There is bad news and more bad news: The bad news is that there will be rather bad traffic jams on Germany’s Autobahn network next weekend. A week later, things will be a lot worse.
Berlin, July 22nd, 2021 (The Berlin Spectator) — Germany’s Autobahn network has a total length of 13,183 kilometers (8,192 miles) even though the distance from the country’s southernmost point to the very north is only 1,000 km (621 miles). There are many north-south connections and a few big traffic arteries from east to west and vice versa. Let’s not forget the diagonal ones and the many ‘Autobahnen’ (plural) in the Ruhr area. The Autobahn is a great road to travel on, except when hell breaks loose. Sometimes, especially is summer, it tends to ‘brake’ loose as well, meaning motorists will be stepping on their brake pedals a lot more than they hit the kickdown.
Weekend of Hell
There are many busy holiday weekends, especially in summer. In order to decrease traffic, Germany’s federal states have different summer holiday dates. Some states begin their school vacations in mid-June and end them in late July, others begin in late July and end them in early September. All of this would be very smart and awesome, at least more or less, if it worked, which it does not, and if there was no weekend of hell. The problem is that there is.
If there is one weekend on which people should definitely stay away from the Autobahn, it is the one which commences on July 30th, 2021. So, why would that be? Because all sixteen federal states are on summer holidays then. The Baden-Württembergers and Bavarians start their vacations on the 30th. This aspect alone is a problem which translates into expected traffic jams all over the place. In Mecklenburg-Hither Pomerania and Schleswig-Holstein, the vacations end on this very same weekend.
At the same time, the Berliners, Brandenburgers and Hamburgers (yes, with cheese and onions) usually start returning home a week before their holidays end, meaning on the very same weekend from July 30th to August 1st. Residents from all remaining federal states will be on the Autobahn as well, because they might feel the inner urge to add to the big mess. Wonderful.
So, what do Germany’s traffic experts say? The General German Automobile Association (ADAC) is still dealing with another problem they see. They have not even gotten to the weekend of hell because there will be another one beforehand. From July 23rd to 25th, 2021, they see about a million issues on the Autobahn. Ready for those? Here we go: The vacations will be commencing in Lower Saxony, Bremen, Saxony-Anhalt, Saxony and Thuringia. More travelers from Saarland, Rhineland-Palatinate and the neighboring Netherlands will be populating the Autobahn.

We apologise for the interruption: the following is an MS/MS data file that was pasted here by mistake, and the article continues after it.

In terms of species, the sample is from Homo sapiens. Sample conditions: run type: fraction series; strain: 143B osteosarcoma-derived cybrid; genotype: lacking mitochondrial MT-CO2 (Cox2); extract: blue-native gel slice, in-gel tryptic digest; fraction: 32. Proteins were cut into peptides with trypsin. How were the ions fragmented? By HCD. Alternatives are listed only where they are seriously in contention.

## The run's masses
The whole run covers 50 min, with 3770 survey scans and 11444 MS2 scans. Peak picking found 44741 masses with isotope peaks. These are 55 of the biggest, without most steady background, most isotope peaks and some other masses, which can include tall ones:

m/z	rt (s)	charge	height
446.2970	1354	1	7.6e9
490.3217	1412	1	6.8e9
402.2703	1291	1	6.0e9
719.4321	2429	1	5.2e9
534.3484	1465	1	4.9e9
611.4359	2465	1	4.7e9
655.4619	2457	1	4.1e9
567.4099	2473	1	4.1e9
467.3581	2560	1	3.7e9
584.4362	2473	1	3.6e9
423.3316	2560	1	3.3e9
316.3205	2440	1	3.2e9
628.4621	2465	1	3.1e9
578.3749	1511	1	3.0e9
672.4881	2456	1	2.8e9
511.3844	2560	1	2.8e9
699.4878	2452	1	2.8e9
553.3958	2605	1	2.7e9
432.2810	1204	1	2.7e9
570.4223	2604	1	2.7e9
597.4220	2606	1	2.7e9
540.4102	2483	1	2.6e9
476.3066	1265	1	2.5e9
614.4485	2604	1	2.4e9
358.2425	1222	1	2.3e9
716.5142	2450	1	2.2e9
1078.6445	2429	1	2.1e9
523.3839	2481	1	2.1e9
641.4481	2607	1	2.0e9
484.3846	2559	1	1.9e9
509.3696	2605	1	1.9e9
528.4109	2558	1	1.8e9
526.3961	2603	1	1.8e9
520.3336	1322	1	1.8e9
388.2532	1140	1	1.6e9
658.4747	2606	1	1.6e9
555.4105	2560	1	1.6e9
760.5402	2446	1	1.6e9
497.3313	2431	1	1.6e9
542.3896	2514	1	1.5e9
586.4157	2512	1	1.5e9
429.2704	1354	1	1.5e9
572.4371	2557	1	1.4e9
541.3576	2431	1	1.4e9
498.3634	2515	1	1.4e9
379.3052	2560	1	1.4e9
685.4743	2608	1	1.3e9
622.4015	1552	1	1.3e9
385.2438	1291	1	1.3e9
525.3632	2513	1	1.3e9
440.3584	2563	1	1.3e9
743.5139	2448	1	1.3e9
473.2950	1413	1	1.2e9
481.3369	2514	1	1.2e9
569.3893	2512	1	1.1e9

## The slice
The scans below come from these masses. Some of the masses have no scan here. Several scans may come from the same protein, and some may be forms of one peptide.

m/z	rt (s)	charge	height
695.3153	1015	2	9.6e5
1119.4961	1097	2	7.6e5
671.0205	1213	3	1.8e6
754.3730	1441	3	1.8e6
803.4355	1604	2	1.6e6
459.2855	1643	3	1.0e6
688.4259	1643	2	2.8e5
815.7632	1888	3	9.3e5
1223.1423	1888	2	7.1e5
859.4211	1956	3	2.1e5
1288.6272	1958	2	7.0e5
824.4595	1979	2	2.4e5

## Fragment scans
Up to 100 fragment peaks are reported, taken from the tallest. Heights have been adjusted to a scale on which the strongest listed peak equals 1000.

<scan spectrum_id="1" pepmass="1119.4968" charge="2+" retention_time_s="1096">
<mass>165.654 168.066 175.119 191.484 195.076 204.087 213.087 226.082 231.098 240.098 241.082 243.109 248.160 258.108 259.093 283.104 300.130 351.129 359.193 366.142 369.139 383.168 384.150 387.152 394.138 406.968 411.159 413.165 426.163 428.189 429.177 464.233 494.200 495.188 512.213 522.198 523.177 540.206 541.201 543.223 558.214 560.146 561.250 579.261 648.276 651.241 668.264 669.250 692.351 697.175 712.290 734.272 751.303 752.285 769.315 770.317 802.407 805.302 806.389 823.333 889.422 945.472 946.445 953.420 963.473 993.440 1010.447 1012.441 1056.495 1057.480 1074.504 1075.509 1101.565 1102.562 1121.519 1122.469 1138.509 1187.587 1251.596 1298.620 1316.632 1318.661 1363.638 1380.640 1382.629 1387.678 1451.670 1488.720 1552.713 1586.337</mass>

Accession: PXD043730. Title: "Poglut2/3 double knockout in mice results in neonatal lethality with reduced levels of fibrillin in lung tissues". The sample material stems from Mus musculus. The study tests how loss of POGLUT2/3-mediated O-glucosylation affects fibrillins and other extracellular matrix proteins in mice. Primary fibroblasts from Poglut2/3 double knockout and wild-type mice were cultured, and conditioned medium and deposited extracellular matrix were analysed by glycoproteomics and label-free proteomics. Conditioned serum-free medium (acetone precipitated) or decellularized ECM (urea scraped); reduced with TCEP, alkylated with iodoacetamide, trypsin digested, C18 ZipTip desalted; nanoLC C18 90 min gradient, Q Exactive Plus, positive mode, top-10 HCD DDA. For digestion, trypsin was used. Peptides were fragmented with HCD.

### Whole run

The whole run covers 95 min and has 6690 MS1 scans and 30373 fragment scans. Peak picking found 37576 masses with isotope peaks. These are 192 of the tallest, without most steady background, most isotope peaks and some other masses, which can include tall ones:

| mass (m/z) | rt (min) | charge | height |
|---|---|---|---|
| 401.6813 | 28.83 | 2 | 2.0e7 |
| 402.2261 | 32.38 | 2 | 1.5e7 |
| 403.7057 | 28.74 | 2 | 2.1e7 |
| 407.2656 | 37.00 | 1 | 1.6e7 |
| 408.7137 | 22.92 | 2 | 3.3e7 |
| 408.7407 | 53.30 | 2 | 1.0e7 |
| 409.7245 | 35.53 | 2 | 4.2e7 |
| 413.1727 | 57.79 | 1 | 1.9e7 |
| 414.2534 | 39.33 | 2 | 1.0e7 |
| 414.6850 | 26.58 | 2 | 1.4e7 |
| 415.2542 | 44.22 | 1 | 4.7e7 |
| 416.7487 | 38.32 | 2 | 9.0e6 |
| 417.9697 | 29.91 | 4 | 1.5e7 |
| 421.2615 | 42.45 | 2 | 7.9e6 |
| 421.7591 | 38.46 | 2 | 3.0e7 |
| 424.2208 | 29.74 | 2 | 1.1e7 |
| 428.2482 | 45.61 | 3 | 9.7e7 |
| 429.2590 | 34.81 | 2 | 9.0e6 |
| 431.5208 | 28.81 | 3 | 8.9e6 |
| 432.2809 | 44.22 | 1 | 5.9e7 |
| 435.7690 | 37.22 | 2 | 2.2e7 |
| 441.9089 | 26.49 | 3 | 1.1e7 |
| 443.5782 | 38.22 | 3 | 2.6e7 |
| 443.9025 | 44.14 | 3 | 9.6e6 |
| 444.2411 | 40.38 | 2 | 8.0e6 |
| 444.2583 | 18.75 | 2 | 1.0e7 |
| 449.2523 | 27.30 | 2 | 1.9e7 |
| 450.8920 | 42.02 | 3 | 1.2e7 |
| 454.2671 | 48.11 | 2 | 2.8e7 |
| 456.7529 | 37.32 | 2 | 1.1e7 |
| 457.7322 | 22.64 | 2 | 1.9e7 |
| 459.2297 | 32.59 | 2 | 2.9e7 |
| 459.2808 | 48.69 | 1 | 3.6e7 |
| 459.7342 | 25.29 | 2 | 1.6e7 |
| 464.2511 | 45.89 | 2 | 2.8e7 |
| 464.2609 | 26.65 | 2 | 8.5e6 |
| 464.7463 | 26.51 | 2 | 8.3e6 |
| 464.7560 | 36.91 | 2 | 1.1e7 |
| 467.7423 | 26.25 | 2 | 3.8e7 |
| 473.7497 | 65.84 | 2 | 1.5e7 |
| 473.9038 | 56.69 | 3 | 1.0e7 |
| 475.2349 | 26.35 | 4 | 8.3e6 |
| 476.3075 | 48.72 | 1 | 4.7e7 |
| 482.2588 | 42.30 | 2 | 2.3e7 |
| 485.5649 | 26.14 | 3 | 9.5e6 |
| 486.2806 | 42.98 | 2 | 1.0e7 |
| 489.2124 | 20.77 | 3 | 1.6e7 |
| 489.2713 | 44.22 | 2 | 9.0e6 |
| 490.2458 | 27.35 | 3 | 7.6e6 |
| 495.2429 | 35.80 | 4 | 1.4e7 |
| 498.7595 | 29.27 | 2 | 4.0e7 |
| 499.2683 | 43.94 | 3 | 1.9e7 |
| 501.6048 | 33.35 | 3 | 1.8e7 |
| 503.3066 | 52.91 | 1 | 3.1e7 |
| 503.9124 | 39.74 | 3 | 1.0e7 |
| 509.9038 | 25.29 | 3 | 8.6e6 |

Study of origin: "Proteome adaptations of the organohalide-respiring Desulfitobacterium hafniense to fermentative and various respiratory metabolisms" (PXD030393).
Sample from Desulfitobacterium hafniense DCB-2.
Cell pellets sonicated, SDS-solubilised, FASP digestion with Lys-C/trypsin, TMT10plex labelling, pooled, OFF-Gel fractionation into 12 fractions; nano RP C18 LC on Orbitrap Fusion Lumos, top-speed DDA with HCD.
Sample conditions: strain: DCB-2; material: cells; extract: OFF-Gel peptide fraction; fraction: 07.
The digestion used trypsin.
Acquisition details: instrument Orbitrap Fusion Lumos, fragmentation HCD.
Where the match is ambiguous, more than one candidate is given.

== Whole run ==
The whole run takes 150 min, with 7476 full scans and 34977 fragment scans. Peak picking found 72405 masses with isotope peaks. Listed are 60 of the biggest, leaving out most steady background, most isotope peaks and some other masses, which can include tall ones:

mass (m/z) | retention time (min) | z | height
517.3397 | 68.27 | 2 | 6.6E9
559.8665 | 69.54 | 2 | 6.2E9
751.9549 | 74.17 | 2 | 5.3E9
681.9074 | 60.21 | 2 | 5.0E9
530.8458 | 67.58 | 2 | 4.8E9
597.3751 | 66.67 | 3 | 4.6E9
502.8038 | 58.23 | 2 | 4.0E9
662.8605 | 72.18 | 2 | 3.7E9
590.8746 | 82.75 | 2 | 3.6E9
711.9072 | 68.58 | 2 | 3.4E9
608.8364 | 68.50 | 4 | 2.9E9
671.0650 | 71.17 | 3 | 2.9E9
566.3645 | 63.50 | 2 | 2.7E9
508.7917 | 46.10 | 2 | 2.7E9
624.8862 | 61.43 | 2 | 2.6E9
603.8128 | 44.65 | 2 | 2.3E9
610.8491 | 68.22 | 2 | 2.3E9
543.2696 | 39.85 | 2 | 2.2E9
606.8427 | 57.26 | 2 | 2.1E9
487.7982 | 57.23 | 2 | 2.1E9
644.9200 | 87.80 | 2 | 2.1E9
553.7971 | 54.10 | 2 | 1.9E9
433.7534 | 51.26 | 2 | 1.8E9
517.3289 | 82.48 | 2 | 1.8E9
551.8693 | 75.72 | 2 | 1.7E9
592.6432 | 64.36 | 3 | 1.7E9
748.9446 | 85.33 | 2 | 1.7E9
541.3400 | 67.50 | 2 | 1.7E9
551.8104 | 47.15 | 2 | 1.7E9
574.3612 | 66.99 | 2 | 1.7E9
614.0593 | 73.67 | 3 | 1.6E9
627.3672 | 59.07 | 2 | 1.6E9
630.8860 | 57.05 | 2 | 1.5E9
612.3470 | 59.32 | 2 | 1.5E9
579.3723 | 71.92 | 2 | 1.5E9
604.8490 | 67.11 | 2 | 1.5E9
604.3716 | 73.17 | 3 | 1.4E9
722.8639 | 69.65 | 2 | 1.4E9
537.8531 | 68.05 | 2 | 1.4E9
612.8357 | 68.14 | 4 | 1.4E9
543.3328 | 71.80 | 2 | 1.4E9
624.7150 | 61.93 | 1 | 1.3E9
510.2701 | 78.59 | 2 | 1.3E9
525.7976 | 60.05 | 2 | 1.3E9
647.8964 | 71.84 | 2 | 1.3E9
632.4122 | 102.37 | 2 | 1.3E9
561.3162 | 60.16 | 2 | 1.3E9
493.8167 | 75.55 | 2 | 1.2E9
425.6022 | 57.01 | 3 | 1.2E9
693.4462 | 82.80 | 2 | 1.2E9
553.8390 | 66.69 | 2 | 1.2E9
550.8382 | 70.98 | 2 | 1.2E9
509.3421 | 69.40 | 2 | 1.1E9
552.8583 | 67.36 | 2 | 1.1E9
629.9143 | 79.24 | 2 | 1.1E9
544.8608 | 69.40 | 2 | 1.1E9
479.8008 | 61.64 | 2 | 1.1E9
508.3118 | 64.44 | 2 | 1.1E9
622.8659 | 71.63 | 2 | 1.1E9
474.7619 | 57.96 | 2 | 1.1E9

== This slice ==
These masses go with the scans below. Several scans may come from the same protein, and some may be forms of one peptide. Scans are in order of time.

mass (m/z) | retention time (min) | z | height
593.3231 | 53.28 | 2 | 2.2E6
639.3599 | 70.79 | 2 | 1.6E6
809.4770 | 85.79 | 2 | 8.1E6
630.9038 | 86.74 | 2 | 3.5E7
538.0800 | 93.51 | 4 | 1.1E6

All of this is pretty bad already, but there is more: Because of Corona, most Germans will be spending their vacations in their own country. Guess what this means in regard to the Autobahn situation. Yes, traffic jams in all directions and on all stretches. Virtually all ‘Autobahnen’ will be affected. There is no escaping the mess on the roads. The first few summer weekends were already bad, in this regard, and things will not be improving now. The opposite is the case.
Believe it or not, but there are 800 construction sites on the Autobahn right now. Will they help the traffic flow? Take a wild guess. According to the ADAC, some Autobahn stretches will be shut down at the worst moment imaginable, including the A49 from Kassel to Giessen between Borken and Neuenthal. Of course they picked July 31st, the worst traffic day of the year. The A66 between Wiesbaden and Frankfurt is already closed in both directions, between Wiesbaden-Biebrich and Wiesbaden-Mainzer Strasse. Great.
Floods and Roads
Have we finally gotten to the end of the list of problems? You wish. Because of the floods that hit parts of western Germany last week, lots of highways and some Autobahn stretches in Rhineland-Palatinate and North Rhine-Westphalia need to be repaired. Many are closed, including the A1 and the A61 in the affected areas. The repair will take months. On top of it all, the roads to the Alps and other tourist magnets will be crammed, including those in neighboring countries. Let’s not even mention the border crossings in Eastern Europe. Bon voyage.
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